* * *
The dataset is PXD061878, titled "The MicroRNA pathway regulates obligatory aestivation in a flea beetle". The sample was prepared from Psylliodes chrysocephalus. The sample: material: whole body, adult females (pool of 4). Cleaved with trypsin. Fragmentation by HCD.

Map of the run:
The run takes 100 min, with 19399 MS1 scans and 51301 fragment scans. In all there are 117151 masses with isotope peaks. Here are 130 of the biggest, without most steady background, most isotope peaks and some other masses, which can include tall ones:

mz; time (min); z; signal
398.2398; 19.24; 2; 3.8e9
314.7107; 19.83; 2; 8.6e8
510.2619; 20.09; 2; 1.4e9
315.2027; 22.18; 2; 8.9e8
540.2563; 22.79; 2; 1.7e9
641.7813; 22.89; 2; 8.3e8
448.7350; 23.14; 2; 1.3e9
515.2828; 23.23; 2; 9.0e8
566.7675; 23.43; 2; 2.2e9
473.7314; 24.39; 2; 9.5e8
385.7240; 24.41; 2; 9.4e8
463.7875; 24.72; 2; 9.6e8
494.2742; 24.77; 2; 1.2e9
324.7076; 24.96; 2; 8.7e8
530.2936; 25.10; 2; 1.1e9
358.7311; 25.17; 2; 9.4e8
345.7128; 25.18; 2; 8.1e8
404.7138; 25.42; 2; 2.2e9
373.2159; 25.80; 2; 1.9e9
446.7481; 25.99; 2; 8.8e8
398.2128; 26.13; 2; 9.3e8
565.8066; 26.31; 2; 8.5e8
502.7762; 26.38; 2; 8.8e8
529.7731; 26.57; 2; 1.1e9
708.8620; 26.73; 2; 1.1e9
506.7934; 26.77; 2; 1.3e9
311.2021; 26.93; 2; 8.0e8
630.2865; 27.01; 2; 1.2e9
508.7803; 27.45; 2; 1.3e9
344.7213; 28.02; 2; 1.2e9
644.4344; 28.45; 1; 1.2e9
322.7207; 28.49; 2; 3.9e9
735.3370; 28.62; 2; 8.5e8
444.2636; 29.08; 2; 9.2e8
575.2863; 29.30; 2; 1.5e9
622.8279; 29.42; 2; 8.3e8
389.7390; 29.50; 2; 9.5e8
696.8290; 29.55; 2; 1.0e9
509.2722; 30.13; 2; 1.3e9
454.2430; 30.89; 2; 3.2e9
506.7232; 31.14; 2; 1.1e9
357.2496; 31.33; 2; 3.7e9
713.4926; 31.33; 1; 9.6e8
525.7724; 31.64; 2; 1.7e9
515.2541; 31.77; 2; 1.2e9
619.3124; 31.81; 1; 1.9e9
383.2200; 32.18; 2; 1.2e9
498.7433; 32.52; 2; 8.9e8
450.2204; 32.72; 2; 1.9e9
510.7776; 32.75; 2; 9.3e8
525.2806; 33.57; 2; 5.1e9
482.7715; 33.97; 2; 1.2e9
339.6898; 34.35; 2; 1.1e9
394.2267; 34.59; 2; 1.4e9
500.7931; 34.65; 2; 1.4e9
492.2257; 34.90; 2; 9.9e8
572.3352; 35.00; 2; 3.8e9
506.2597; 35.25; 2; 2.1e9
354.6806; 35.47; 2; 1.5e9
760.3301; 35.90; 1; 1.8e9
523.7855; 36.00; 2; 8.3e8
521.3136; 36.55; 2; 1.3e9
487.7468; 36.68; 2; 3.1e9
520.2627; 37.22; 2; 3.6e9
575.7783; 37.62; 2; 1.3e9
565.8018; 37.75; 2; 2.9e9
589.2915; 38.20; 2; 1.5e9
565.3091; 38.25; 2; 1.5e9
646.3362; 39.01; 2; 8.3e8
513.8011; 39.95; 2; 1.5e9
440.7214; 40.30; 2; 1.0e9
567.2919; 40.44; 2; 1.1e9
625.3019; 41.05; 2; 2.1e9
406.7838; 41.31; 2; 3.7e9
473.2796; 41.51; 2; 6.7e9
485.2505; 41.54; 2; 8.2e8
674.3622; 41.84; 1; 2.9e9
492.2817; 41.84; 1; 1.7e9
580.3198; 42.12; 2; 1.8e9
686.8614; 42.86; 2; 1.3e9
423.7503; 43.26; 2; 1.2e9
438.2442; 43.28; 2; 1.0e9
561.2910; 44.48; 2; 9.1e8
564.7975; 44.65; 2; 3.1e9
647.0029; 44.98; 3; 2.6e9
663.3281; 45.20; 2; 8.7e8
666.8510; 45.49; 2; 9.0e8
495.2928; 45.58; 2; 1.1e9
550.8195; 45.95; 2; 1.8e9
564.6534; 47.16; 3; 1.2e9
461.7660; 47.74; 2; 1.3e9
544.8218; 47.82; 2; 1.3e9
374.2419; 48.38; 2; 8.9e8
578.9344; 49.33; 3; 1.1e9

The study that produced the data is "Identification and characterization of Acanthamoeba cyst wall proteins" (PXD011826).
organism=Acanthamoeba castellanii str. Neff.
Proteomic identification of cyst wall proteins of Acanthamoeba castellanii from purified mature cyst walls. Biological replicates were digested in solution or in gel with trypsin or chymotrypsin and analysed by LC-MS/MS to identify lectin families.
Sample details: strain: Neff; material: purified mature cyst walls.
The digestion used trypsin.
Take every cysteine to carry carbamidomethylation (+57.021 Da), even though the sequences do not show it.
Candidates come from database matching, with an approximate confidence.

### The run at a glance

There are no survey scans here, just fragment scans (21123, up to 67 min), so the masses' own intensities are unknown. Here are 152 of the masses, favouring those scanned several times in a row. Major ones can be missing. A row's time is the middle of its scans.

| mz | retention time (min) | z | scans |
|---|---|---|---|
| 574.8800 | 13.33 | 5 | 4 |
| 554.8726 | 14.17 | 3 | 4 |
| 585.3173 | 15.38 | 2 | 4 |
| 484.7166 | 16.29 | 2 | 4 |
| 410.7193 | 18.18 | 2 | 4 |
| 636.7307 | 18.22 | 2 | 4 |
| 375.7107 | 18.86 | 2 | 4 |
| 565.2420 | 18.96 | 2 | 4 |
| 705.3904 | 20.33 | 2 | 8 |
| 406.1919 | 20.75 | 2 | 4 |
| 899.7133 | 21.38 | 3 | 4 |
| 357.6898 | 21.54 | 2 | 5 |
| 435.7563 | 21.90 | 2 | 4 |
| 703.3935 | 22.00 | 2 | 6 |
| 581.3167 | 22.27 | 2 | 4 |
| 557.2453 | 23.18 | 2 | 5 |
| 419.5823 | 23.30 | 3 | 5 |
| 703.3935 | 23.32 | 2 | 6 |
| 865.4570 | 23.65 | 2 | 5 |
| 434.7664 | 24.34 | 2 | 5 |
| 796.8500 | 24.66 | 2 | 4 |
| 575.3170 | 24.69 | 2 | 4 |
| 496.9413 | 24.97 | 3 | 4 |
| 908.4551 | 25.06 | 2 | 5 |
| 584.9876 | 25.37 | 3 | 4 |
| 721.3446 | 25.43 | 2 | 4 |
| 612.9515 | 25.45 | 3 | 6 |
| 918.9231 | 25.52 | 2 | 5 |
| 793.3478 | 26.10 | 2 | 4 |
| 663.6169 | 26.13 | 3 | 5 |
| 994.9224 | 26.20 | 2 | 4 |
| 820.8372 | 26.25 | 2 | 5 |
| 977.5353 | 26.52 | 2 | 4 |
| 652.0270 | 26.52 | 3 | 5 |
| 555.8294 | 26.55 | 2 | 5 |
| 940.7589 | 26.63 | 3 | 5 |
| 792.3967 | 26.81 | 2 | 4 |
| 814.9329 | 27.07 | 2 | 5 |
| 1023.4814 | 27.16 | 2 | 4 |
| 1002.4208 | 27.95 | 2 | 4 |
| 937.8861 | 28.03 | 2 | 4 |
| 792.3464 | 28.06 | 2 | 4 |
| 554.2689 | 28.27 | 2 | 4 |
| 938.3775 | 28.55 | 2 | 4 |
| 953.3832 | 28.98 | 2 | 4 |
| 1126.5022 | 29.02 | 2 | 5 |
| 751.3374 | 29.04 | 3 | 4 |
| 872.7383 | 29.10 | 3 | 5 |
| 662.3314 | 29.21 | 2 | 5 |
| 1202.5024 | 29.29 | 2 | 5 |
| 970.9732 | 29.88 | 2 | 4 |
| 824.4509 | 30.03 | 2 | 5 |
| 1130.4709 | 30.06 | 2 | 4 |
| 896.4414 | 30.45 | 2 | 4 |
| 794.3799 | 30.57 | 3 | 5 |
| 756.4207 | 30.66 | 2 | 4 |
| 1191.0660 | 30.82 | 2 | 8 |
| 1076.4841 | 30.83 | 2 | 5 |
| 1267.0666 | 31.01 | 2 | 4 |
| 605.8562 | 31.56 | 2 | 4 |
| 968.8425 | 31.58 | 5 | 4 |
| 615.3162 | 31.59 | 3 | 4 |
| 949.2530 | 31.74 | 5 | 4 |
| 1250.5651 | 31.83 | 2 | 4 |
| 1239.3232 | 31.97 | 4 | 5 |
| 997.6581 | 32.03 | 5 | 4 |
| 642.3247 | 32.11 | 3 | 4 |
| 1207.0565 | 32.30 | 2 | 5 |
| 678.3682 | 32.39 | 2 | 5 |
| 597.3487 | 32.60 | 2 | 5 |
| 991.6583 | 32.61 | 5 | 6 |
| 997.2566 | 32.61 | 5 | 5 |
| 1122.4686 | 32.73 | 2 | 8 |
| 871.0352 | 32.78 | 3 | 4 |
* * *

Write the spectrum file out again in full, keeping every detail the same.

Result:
The dataset is PXD061878, titled "The MicroRNA pathway regulates obligatory aestivation in a flea beetle". The sample was prepared from Psylliodes chrysocephalus. The sample: material: whole body, adult females (pool of 4). Cleaved with trypsin. Fragmentation by HCD.

Map of the run:
The run takes 100 min, with 19399 MS1 scans and 51301 fragment scans. In all there are 117151 masses with isotope peaks. Here are 130 of the biggest, without most steady background, most isotope peaks and some other masses, which can include tall ones:

mz; time (min); z; signal
398.2398; 19.24; 2; 3.8e9
314.7107; 19.83; 2; 8.6e8
510.2619; 20.09; 2; 1.4e9
315.2027; 22.18; 2; 8.9e8
540.2563; 22.79; 2; 1.7e9
641.7813; 22.89; 2; 8.3e8
448.7350; 23.14; 2; 1.3e9
515.2828; 23.23; 2; 9.0e8
566.7675; 23.43; 2; 2.2e9
473.7314; 24.39; 2; 9.5e8
385.7240; 24.41; 2; 9.4e8
463.7875; 24.72; 2; 9.6e8
494.2742; 24.77; 2; 1.2e9
324.7076; 24.96; 2; 8.7e8
530.2936; 25.10; 2; 1.1e9
358.7311; 25.17; 2; 9.4e8
345.7128; 25.18; 2; 8.1e8
404.7138; 25.42; 2; 2.2e9
373.2159; 25.80; 2; 1.9e9
446.7481; 25.99; 2; 8.8e8
398.2128; 26.13; 2; 9.3e8
565.8066; 26.31; 2; 8.5e8
502.7762; 26.38; 2; 8.8e8
529.7731; 26.57; 2; 1.1e9
708.8620; 26.73; 2; 1.1e9
506.7934; 26.77; 2; 1.3e9
311.2021; 26.93; 2; 8.0e8
630.2865; 27.01; 2; 1.2e9
508.7803; 27.45; 2; 1.3e9
344.7213; 28.02; 2; 1.2e9
644.4344; 28.45; 1; 1.2e9
322.7207; 28.49; 2; 3.9e9
735.3370; 28.62; 2; 8.5e8
444.2636; 29.08; 2; 9.2e8
575.2863; 29.30; 2; 1.5e9
622.8279; 29.42; 2; 8.3e8
389.7390; 29.50; 2; 9.5e8
696.8290; 29.55; 2; 1.0e9
509.2722; 30.13; 2; 1.3e9
454.2430; 30.89; 2; 3.2e9
506.7232; 31.14; 2; 1.1e9
357.2496; 31.33; 2; 3.7e9
713.4926; 31.33; 1; 9.6e8
525.7724; 31.64; 2; 1.7e9
515.2541; 31.77; 2; 1.2e9
619.3124; 31.81; 1; 1.9e9
383.2200; 32.18; 2; 1.2e9
498.7433; 32.52; 2; 8.9e8
450.2204; 32.72; 2; 1.9e9
510.7776; 32.75; 2; 9.3e8
525.2806; 33.57; 2; 5.1e9
482.7715; 33.97; 2; 1.2e9
339.6898; 34.35; 2; 1.1e9
394.2267; 34.59; 2; 1.4e9
500.7931; 34.65; 2; 1.4e9
492.2257; 34.90; 2; 9.9e8
572.3352; 35.00; 2; 3.8e9
506.2597; 35.25; 2; 2.1e9
354.6806; 35.47; 2; 1.5e9
760.3301; 35.90; 1; 1.8e9
523.7855; 36.00; 2; 8.3e8
521.3136; 36.55; 2; 1.3e9
487.7468; 36.68; 2; 3.1e9
520.2627; 37.22; 2; 3.6e9
575.7783; 37.62; 2; 1.3e9
565.8018; 37.75; 2; 2.9e9
589.2915; 38.20; 2; 1.5e9
565.3091; 38.25; 2; 1.5e9
646.3362; 39.01; 2; 8.3e8
513.8011; 39.95; 2; 1.5e9
440.7214; 40.30; 2; 1.0e9
567.2919; 40.44; 2; 1.1e9
625.3019; 41.05; 2; 2.1e9
406.7838; 41.31; 2; 3.7e9
473.2796; 41.51; 2; 6.7e9
485.2505; 41.54; 2; 8.2e8
674.3622; 41.84; 1; 2.9e9
492.2817; 41.84; 1; 1.7e9
580.3198; 42.12; 2; 1.8e9
686.8614; 42.86; 2; 1.3e9
423.7503; 43.26; 2; 1.2e9
438.2442; 43.28; 2; 1.0e9
561.2910; 44.48; 2; 9.1e8
564.7975; 44.65; 2; 3.1e9
647.0029; 44.98; 3; 2.6e9
663.3281; 45.20; 2; 8.7e8
666.8510; 45.49; 2; 9.0e8
495.2928; 45.58; 2; 1.1e9
550.8195; 45.95; 2; 1.8e9
564.6534; 47.16; 3; 1.2e9
461.7660; 47.74; 2; 1.3e9
544.8218; 47.82; 2; 1.3e9
374.2419; 48.38; 2; 8.9e8
578.9344; 49.33; 3; 1.1e9

The study that produced the data is "Identification and characterization of Acanthamoeba cyst wall proteins" (PXD011826).
organism=Acanthamoeba castellanii str. Neff.
Proteomic identification of cyst wall proteins of Acanthamoeba castellanii from purified mature cyst walls. Biological replicates were digested in solution or in gel with trypsin or chymotrypsin and analysed by LC-MS/MS to identify lectin families.
Sample details: strain: Neff; material: purified mature cyst walls.
The digestion used trypsin.
Take every cysteine to carry carbamidomethylation (+57.021 Da), even though the sequences do not show it.
Candidates come from database matching, with an approximate confidence.

### The run at a glance

There are no survey scans here, just fragment scans (21123, up to 67 min), so the masses' own intensities are unknown. Here are 152 of the masses, favouring those scanned several times in a row. Major ones can be missing. A row's time is the middle of its scans.

| mz | retention time (min) | z | scans |
|---|---|---|---|
| 574.8800 | 13.33 | 5 | 4 |
| 554.8726 | 14.17 | 3 | 4 |
| 585.3173 | 15.38 | 2 | 4 |
| 484.7166 | 16.29 | 2 | 4 |
| 410.7193 | 18.18 | 2 | 4 |
| 636.7307 | 18.22 | 2 | 4 |
| 375.7107 | 18.86 | 2 | 4 |
| 565.2420 | 18.96 | 2 | 4 |
| 705.3904 | 20.33 | 2 | 8 |
| 406.1919 | 20.75 | 2 | 4 |
| 899.7133 | 21.38 | 3 | 4 |
| 357.6898 | 21.54 | 2 | 5 |
| 435.7563 | 21.90 | 2 | 4 |
| 703.3935 | 22.00 | 2 | 6 |
| 581.3167 | 22.27 | 2 | 4 |
| 557.2453 | 23.18 | 2 | 5 |
| 419.5823 | 23.30 | 3 | 5 |
| 703.3935 | 23.32 | 2 | 6 |
| 865.4570 | 23.65 | 2 | 5 |
| 434.7664 | 24.34 | 2 | 5 |
| 796.8500 | 24.66 | 2 | 4 |
| 575.3170 | 24.69 | 2 | 4 |
| 496.9413 | 24.97 | 3 | 4 |
| 908.4551 | 25.06 | 2 | 5 |
| 584.9876 | 25.37 | 3 | 4 |
| 721.3446 | 25.43 | 2 | 4 |
| 612.9515 | 25.45 | 3 | 6 |
| 918.9231 | 25.52 | 2 | 5 |
| 793.3478 | 26.10 | 2 | 4 |
| 663.6169 | 26.13 | 3 | 5 |
| 994.9224 | 26.20 | 2 | 4 |
| 820.8372 | 26.25 | 2 | 5 |
| 977.5353 | 26.52 | 2 | 4 |
| 652.0270 | 26.52 | 3 | 5 |
| 555.8294 | 26.55 | 2 | 5 |
| 940.7589 | 26.63 | 3 | 5 |
| 792.3967 | 26.81 | 2 | 4 |
| 814.9329 | 27.07 | 2 | 5 |
| 1023.4814 | 27.16 | 2 | 4 |
| 1002.4208 | 27.95 | 2 | 4 |
| 937.8861 | 28.03 | 2 | 4 |
| 792.3464 | 28.06 | 2 | 4 |
| 554.2689 | 28.27 | 2 | 4 |
| 938.3775 | 28.55 | 2 | 4 |
| 953.3832 | 28.98 | 2 | 4 |
| 1126.5022 | 29.02 | 2 | 5 |
| 751.3374 | 29.04 | 3 | 4 |
| 872.7383 | 29.10 | 3 | 5 |
| 662.3314 | 29.21 | 2 | 5 |
| 1202.5024 | 29.29 | 2 | 5 |
| 970.9732 | 29.88 | 2 | 4 |
| 824.4509 | 30.03 | 2 | 5 |
| 1130.4709 | 30.06 | 2 | 4 |
| 896.4414 | 30.45 | 2 | 4 |
| 794.3799 | 30.57 | 3 | 5 |
| 756.4207 | 30.66 | 2 | 4 |
| 1191.0660 | 30.82 | 2 | 8 |
| 1076.4841 | 30.83 | 2 | 5 |
| 1267.0666 | 31.01 | 2 | 4 |
| 605.8562 | 31.56 | 2 | 4 |
| 968.8425 | 31.58 | 5 | 4 |
| 615.3162 | 31.59 | 3 | 4 |
| 949.2530 | 31.74 | 5 | 4 |
| 1250.5651 | 31.83 | 2 | 4 |
| 1239.3232 | 31.97 | 4 | 5 |
| 997.6581 | 32.03 | 5 | 4 |
| 642.3247 | 32.11 | 3 | 4 |
| 1207.0565 | 32.30 | 2 | 5 |
| 678.3682 | 32.39 | 2 | 5 |
| 597.3487 | 32.60 | 2 | 5 |
| 991.6583 | 32.61 | 5 | 6 |
| 997.2566 | 32.61 | 5 | 5 |
| 1122.4686 | 32.73 | 2 | 8 |
| 871.0352 | 32.78 | 3 | 4 |